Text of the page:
Resources – Shirley’s Articles For Reprint
The Importance Of Proofreading
Have you ever proofread a letter, leaflet or information sheet 20 times, then printed out 10,000 copies … only for someone to look at it and point out a glaring error? Yes I guess we’ve all been there, done that! If you are responsible for proofreading important documents (and aren’t all documents important?) then here are my tips for effective proofreading:
- Avoid distractions. It’s best to proofread in a quiet environment, with no disturbances such as phones, background conversation etc.
- Read the work out loud. Using proper intonation will help you to spot faulty sentence construction and bad punctuation and grammar.
- Concentrate on reading one word at a time. This takes practice. It’s fairly common to skim over the words when we read normally. Try to make a conscious effort to stare at each word in turn. This isn’t as slow as it sounds – it’s just a different reading technique.
- Be methodical – read one line at a time. Use a ruler to guide your eyes so that you don’t miss the odd line.
- Take a break occasionally. Especially with longer documents, you need a break now and again. Everyone loses concentration after a while, so set a time limit and then take a break.
- Remember to look also for inconsistencies in style and presentation, such as headings that suddenly switch from capitals to lower case, or a change in font or spacing.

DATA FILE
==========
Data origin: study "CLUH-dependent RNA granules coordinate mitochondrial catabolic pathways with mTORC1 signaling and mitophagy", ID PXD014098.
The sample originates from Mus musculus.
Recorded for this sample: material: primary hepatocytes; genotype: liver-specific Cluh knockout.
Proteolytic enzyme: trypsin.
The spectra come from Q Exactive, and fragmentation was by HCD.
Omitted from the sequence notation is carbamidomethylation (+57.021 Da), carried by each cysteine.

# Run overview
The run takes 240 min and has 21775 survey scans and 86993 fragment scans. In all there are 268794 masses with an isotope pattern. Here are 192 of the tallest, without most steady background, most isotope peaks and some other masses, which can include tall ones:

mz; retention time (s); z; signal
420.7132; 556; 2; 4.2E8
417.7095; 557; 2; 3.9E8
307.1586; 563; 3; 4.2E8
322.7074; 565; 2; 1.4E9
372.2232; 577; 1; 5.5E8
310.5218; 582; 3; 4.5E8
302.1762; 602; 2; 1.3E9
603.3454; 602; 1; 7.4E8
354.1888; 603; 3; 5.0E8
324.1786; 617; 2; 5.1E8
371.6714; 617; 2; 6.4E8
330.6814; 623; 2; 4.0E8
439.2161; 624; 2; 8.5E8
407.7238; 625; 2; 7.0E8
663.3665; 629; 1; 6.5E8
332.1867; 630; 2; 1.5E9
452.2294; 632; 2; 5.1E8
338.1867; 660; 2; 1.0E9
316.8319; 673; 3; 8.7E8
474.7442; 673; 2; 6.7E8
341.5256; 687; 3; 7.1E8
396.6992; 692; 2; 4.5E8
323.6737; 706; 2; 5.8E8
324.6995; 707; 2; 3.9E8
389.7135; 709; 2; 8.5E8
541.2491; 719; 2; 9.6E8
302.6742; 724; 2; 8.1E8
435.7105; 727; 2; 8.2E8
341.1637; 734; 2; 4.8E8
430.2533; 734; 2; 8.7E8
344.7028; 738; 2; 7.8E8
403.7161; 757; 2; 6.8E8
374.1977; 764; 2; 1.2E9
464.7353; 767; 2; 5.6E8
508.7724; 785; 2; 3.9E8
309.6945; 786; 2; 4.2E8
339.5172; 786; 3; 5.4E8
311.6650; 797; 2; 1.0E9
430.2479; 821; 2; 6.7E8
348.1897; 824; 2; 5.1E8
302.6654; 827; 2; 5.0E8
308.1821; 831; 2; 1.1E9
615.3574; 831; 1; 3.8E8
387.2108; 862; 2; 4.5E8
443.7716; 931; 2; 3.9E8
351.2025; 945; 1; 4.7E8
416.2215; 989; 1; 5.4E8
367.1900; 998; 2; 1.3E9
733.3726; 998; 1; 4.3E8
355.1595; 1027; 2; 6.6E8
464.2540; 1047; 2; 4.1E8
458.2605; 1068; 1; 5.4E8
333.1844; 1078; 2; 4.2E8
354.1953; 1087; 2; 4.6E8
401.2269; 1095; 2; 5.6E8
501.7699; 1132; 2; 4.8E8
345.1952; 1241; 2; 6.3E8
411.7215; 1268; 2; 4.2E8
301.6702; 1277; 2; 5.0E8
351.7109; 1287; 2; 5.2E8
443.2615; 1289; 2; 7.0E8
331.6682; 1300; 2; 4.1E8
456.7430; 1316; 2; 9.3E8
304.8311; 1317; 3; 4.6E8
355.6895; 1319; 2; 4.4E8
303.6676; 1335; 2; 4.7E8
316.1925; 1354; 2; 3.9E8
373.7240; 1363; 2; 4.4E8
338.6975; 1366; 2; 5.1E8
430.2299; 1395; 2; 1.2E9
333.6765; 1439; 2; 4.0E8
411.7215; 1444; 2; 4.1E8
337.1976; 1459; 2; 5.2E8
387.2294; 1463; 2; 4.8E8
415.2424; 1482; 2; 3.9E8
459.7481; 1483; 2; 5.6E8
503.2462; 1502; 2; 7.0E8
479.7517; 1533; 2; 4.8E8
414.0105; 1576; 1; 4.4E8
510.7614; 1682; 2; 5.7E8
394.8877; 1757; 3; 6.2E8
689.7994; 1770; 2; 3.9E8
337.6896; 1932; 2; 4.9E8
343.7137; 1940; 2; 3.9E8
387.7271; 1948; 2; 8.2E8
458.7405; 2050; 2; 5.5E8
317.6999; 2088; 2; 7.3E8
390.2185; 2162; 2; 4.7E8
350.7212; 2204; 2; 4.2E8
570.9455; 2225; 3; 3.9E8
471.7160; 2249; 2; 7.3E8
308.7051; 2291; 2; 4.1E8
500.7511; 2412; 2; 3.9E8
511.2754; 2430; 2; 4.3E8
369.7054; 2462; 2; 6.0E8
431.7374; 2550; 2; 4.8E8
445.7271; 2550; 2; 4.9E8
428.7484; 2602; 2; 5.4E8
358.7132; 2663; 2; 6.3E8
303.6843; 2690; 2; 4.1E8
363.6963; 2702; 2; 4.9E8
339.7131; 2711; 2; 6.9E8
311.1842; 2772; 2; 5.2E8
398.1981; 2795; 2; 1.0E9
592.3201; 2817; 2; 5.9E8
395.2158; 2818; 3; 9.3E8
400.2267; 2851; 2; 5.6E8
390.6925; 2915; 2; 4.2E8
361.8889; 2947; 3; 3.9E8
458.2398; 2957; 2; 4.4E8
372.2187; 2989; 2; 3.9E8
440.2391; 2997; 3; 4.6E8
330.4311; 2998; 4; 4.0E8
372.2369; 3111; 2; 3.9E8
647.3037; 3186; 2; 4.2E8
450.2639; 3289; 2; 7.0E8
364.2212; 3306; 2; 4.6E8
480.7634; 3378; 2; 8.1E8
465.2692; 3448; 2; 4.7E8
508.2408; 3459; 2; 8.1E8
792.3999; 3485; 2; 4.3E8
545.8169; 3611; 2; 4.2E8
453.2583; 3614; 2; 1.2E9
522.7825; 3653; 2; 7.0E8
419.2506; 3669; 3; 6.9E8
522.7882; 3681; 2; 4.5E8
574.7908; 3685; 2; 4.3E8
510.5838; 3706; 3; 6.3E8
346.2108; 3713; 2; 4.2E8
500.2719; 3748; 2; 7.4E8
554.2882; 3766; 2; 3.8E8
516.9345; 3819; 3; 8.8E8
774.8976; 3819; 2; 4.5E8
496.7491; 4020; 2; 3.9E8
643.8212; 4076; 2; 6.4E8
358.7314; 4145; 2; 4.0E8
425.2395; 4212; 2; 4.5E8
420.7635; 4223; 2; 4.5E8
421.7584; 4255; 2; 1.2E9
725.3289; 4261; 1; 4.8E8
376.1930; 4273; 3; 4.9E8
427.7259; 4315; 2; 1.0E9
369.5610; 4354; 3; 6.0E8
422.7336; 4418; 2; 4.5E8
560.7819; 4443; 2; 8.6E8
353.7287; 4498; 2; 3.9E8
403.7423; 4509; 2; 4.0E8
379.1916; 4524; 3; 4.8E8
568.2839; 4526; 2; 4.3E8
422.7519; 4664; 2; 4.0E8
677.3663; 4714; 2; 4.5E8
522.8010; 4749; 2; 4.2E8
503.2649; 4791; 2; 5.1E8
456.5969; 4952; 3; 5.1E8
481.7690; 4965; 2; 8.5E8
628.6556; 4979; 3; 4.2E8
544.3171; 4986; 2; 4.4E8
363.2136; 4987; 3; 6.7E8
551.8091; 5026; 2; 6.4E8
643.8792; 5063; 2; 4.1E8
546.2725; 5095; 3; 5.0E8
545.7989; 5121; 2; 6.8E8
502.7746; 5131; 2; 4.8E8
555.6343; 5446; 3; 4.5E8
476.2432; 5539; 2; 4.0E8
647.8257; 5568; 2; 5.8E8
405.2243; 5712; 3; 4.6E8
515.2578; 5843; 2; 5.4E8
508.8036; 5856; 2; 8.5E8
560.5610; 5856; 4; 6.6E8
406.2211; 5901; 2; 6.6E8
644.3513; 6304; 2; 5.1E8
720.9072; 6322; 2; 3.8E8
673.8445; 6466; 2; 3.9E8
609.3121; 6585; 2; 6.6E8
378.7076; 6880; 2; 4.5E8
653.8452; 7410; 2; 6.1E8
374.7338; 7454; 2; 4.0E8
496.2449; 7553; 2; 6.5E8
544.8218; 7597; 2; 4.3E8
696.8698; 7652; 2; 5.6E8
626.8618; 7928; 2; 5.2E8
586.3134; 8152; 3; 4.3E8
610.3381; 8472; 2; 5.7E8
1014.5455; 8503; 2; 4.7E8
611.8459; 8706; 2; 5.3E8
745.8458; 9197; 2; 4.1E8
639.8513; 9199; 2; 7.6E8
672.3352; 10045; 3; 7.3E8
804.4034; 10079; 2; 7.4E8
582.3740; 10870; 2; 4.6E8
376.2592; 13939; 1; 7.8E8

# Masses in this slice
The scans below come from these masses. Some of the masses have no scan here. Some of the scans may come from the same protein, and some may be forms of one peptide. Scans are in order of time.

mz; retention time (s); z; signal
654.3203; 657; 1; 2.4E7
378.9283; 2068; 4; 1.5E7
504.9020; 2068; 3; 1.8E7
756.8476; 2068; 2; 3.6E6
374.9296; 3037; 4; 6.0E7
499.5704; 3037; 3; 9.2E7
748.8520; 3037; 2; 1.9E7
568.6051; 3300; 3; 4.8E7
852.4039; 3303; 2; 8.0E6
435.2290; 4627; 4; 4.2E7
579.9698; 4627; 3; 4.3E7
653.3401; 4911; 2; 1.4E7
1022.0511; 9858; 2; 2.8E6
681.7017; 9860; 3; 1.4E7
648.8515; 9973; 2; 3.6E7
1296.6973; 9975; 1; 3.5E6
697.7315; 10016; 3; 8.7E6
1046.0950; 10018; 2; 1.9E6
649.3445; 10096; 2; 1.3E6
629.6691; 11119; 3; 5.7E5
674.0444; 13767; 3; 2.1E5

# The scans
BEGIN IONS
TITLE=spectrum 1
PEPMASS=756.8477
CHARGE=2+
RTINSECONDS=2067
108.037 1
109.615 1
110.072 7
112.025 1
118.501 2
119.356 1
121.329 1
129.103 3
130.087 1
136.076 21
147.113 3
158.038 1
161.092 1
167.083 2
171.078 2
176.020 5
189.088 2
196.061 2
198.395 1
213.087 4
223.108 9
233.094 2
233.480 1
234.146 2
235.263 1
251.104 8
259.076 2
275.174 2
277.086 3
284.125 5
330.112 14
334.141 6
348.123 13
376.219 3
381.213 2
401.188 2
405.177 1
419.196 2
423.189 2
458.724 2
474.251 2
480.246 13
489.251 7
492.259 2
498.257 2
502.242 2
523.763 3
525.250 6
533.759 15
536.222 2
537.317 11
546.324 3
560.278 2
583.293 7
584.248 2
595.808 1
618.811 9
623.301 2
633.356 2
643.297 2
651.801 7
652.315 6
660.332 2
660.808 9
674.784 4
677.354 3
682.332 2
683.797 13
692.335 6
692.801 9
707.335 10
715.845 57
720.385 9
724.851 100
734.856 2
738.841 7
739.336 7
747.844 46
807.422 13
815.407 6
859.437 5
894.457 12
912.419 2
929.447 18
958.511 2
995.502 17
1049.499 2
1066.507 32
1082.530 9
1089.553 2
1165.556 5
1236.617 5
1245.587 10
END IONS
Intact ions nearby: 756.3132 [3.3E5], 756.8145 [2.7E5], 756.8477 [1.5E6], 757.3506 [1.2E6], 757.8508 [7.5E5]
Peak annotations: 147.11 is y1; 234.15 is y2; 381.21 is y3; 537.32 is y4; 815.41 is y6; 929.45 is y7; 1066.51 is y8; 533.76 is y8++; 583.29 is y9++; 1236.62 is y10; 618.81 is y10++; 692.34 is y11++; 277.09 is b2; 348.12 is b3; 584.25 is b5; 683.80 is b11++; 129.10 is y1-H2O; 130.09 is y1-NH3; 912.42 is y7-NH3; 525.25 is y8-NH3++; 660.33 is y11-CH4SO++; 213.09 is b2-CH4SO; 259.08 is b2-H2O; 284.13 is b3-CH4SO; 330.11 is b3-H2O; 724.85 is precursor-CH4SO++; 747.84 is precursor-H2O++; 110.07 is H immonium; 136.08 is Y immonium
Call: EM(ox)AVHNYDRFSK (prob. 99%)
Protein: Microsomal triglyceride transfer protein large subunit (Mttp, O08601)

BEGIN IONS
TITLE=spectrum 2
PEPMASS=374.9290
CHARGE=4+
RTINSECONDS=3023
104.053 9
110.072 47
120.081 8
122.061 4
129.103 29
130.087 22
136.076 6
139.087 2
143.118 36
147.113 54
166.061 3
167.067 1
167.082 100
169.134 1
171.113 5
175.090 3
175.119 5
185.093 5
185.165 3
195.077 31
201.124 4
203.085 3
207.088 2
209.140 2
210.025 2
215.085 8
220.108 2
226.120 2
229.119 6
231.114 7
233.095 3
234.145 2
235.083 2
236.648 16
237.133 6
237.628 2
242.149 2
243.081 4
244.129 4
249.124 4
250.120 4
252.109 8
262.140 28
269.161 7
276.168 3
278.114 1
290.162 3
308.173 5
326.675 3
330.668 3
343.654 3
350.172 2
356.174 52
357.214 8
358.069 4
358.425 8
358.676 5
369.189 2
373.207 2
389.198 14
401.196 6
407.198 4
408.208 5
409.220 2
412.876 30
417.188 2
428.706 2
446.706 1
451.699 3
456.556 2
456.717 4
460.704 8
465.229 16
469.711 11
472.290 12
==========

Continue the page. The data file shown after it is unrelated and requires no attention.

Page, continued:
- Leave a decent period of time between writing and proofreading the work. Reading with a fresh approach will help you to spot more mistakes.
- Print out a hard copy for the final proofreading. Somehow we always manage to miss a few errors if we rely on proofreading on screen.
- Keep your knowledge of punctuation and grammar up-to-date. Unless you know what is correct, you cannot spot mistakes.
- Ask someone else to do a final check of important documents – we tend to be able to find other people’s mistakes much more easily than our own!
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© 2013 Shirley Taylor.
Shirley Taylor is a recognised leading authority on business writing and communication skills. For almost 30 years she has presented keynotes and training programmes that help people and organisations boost communication skills and develop great relationships both orally and in writing. Shirley is bestselling author of 12 books, including Model Business Letters, Emails and Other Business Documents, which has sold half a million copies worldwide and has been translated into many languages. If you would like Shirley to speak at your next event, visit www.shirleytaylor.com.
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